Shoulder Dislocation Surgery Clinical Presentation

Updated: Feb 13, 2019
  • Author: Scott Welsh, MD; Chief Editor: S Ashfaq Hasan, MD  more...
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History and Physical Examination

Patients with anterior dislocations usually present with the arm in slight abduction and externally rotated. The humeral head can often be palpated in the front of the shoulder. Internal rotation and adduction are limited. Movement is usually very painful as a result of muscle spasms.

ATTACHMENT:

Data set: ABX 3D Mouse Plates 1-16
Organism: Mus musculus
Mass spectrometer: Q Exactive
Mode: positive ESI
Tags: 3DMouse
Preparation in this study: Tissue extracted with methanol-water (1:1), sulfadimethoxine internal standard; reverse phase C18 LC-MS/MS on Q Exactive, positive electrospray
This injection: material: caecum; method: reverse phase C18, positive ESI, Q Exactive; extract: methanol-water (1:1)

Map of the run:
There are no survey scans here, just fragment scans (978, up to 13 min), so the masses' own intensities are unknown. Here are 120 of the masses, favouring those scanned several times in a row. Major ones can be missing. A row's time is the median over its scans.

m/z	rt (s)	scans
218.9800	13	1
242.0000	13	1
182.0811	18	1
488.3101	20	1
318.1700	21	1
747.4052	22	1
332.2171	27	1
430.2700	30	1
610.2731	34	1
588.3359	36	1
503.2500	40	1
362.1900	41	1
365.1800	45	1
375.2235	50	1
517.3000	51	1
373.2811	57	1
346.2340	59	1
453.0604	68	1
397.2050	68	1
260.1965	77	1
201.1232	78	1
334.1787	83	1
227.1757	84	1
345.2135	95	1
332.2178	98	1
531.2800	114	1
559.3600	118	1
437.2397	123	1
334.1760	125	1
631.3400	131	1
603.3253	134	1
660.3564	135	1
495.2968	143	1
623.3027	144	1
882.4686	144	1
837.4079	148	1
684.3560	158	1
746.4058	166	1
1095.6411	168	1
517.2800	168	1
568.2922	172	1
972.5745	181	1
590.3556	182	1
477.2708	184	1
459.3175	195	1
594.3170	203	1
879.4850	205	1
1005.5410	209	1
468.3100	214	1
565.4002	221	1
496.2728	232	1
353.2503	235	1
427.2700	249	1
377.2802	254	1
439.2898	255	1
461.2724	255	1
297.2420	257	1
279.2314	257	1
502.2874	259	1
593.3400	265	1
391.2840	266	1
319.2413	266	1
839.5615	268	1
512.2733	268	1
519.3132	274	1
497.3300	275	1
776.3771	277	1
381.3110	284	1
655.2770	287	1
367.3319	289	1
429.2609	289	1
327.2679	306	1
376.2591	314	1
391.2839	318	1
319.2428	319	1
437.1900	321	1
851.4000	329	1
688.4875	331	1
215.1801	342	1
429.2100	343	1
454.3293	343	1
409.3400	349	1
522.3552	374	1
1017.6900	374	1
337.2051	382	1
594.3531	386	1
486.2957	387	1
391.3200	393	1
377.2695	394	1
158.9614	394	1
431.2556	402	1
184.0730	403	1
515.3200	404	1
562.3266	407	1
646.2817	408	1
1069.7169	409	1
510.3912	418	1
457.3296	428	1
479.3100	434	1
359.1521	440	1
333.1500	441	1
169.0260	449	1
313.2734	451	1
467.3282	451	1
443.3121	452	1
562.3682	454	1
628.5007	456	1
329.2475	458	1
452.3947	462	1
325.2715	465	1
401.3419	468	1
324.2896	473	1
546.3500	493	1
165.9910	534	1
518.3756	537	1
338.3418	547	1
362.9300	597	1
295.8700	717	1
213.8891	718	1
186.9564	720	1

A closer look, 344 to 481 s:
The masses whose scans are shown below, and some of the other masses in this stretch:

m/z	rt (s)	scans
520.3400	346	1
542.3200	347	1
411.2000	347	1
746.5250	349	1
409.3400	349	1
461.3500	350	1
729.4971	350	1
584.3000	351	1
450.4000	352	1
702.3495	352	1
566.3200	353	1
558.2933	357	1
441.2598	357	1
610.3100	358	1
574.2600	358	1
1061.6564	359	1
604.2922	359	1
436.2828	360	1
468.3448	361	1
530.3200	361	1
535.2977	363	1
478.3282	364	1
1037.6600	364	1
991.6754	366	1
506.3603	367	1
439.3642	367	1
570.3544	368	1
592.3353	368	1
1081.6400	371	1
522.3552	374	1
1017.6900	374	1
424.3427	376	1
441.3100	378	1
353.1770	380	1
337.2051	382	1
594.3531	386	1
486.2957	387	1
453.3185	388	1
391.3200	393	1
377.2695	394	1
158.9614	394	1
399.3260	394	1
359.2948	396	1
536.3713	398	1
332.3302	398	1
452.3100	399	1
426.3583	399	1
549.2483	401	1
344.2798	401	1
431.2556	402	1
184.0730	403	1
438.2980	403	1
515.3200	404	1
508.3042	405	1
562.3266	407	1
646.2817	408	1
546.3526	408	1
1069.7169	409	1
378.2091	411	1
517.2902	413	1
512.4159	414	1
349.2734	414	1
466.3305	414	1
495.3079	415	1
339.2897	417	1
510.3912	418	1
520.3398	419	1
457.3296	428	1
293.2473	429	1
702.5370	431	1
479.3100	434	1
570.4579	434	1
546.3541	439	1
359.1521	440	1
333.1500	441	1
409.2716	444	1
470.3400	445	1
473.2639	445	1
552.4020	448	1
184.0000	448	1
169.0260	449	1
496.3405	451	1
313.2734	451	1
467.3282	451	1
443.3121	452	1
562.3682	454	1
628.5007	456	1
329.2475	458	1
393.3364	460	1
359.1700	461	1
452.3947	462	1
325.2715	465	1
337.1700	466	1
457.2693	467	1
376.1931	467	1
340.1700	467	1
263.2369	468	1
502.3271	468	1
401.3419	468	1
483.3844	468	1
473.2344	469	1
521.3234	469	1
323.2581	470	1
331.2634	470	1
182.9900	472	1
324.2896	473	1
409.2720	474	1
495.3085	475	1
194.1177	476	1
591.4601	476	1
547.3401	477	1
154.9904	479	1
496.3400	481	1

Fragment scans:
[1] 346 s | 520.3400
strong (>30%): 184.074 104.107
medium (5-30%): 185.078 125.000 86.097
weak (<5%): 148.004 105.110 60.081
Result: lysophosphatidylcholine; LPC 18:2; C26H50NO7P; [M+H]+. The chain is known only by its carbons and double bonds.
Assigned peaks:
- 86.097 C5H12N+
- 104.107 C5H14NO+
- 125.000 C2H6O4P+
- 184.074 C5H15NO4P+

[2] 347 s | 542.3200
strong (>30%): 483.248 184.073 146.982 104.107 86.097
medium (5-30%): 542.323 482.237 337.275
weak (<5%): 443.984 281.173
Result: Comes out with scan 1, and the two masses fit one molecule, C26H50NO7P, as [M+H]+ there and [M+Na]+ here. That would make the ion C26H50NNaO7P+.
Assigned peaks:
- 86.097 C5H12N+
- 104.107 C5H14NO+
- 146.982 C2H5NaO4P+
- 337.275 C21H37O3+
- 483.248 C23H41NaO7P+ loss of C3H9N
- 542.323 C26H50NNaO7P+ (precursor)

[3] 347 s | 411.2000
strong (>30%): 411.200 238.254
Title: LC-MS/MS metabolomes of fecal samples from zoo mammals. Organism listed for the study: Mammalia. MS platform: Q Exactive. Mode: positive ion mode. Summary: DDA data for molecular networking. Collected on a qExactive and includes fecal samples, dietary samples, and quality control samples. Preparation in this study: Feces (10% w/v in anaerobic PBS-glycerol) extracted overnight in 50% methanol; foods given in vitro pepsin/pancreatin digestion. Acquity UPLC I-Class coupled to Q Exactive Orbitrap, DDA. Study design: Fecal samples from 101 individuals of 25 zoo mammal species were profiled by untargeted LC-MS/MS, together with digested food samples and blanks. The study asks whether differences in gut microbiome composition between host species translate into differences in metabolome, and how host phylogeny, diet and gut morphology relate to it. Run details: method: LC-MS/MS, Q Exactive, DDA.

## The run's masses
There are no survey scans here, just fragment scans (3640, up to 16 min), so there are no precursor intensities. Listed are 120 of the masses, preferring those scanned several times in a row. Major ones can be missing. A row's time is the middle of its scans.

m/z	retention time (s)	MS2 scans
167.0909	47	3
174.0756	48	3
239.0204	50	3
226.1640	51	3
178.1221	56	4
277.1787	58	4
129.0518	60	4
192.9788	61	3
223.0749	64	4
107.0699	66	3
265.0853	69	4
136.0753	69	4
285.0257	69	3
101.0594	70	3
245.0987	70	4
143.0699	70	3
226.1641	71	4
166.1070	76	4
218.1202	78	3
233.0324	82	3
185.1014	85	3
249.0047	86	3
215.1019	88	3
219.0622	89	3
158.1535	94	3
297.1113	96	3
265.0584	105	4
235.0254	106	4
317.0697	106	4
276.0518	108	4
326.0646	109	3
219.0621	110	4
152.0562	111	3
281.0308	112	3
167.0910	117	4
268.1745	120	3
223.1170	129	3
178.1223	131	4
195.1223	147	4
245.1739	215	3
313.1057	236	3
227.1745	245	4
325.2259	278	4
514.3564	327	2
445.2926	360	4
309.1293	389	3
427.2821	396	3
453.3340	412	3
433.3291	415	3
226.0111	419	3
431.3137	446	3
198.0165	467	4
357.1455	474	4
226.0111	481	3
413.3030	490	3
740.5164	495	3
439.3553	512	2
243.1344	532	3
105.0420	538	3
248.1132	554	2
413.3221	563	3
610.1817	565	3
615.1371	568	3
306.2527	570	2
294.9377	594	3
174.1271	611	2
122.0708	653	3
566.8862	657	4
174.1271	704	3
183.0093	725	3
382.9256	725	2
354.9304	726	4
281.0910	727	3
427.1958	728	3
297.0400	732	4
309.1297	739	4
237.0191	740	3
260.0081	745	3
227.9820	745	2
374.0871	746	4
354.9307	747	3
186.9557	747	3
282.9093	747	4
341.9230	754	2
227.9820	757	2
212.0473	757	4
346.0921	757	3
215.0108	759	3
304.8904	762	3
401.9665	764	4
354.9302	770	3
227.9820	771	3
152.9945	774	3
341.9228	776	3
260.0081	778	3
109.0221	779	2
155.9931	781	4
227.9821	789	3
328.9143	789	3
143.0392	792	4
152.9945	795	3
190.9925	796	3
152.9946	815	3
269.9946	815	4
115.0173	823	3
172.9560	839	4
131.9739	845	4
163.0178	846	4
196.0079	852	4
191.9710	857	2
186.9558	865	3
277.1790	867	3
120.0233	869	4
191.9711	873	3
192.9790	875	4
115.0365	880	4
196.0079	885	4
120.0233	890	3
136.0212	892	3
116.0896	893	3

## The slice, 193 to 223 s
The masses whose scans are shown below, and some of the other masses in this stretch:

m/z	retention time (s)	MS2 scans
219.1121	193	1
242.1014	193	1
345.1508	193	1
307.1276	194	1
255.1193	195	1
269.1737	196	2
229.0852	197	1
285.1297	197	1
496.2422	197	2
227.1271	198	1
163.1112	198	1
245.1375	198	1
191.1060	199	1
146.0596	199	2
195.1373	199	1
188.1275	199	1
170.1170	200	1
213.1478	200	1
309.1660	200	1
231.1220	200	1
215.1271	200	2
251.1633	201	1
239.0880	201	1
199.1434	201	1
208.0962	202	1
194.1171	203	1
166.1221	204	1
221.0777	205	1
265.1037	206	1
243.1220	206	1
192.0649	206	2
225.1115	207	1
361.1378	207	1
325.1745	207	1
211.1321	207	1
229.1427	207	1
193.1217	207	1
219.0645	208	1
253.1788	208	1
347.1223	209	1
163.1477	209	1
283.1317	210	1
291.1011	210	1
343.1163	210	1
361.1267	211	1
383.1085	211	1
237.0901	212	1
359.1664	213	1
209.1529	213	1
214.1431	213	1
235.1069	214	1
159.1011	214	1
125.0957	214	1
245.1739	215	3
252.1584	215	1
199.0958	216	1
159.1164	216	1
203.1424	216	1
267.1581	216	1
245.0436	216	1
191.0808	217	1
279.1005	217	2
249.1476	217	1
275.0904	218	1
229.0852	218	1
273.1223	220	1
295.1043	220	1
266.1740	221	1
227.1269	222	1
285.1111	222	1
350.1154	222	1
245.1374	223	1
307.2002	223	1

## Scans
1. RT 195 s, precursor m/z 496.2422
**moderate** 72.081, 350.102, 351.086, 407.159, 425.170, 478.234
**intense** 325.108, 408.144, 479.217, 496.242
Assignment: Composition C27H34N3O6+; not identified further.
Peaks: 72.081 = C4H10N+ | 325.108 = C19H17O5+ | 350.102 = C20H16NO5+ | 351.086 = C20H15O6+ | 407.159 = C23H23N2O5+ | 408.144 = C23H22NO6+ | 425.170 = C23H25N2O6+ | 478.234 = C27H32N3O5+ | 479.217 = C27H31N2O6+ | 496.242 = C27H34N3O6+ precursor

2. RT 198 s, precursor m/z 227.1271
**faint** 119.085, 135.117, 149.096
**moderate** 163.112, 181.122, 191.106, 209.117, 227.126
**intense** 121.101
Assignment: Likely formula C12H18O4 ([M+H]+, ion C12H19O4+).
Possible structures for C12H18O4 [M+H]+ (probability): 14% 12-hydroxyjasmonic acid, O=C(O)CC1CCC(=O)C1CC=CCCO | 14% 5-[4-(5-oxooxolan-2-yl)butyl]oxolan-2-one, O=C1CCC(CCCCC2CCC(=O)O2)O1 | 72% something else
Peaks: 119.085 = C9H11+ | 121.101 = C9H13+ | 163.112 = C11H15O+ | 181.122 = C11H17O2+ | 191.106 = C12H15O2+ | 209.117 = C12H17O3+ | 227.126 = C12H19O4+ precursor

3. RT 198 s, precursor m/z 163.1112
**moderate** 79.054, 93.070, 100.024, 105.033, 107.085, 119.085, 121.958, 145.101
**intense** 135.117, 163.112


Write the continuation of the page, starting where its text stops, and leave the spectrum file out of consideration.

Patients with posterior dislocations present with the arm internally rotated and adducted. External rotation is severely limited. A posterior prominence is usually palpable, the anterior shoulder is flattened, and the coracoid process is more prominent. Historically, these dislocations have been missed or misdiagnosed as a frozen shoulder.

Inferior dislocations lead to a condition known as luxatio erecta, which describes a classic presentation of the arm abducted 110-160° with the forearm resting on or behind the patient's head. [12, 13]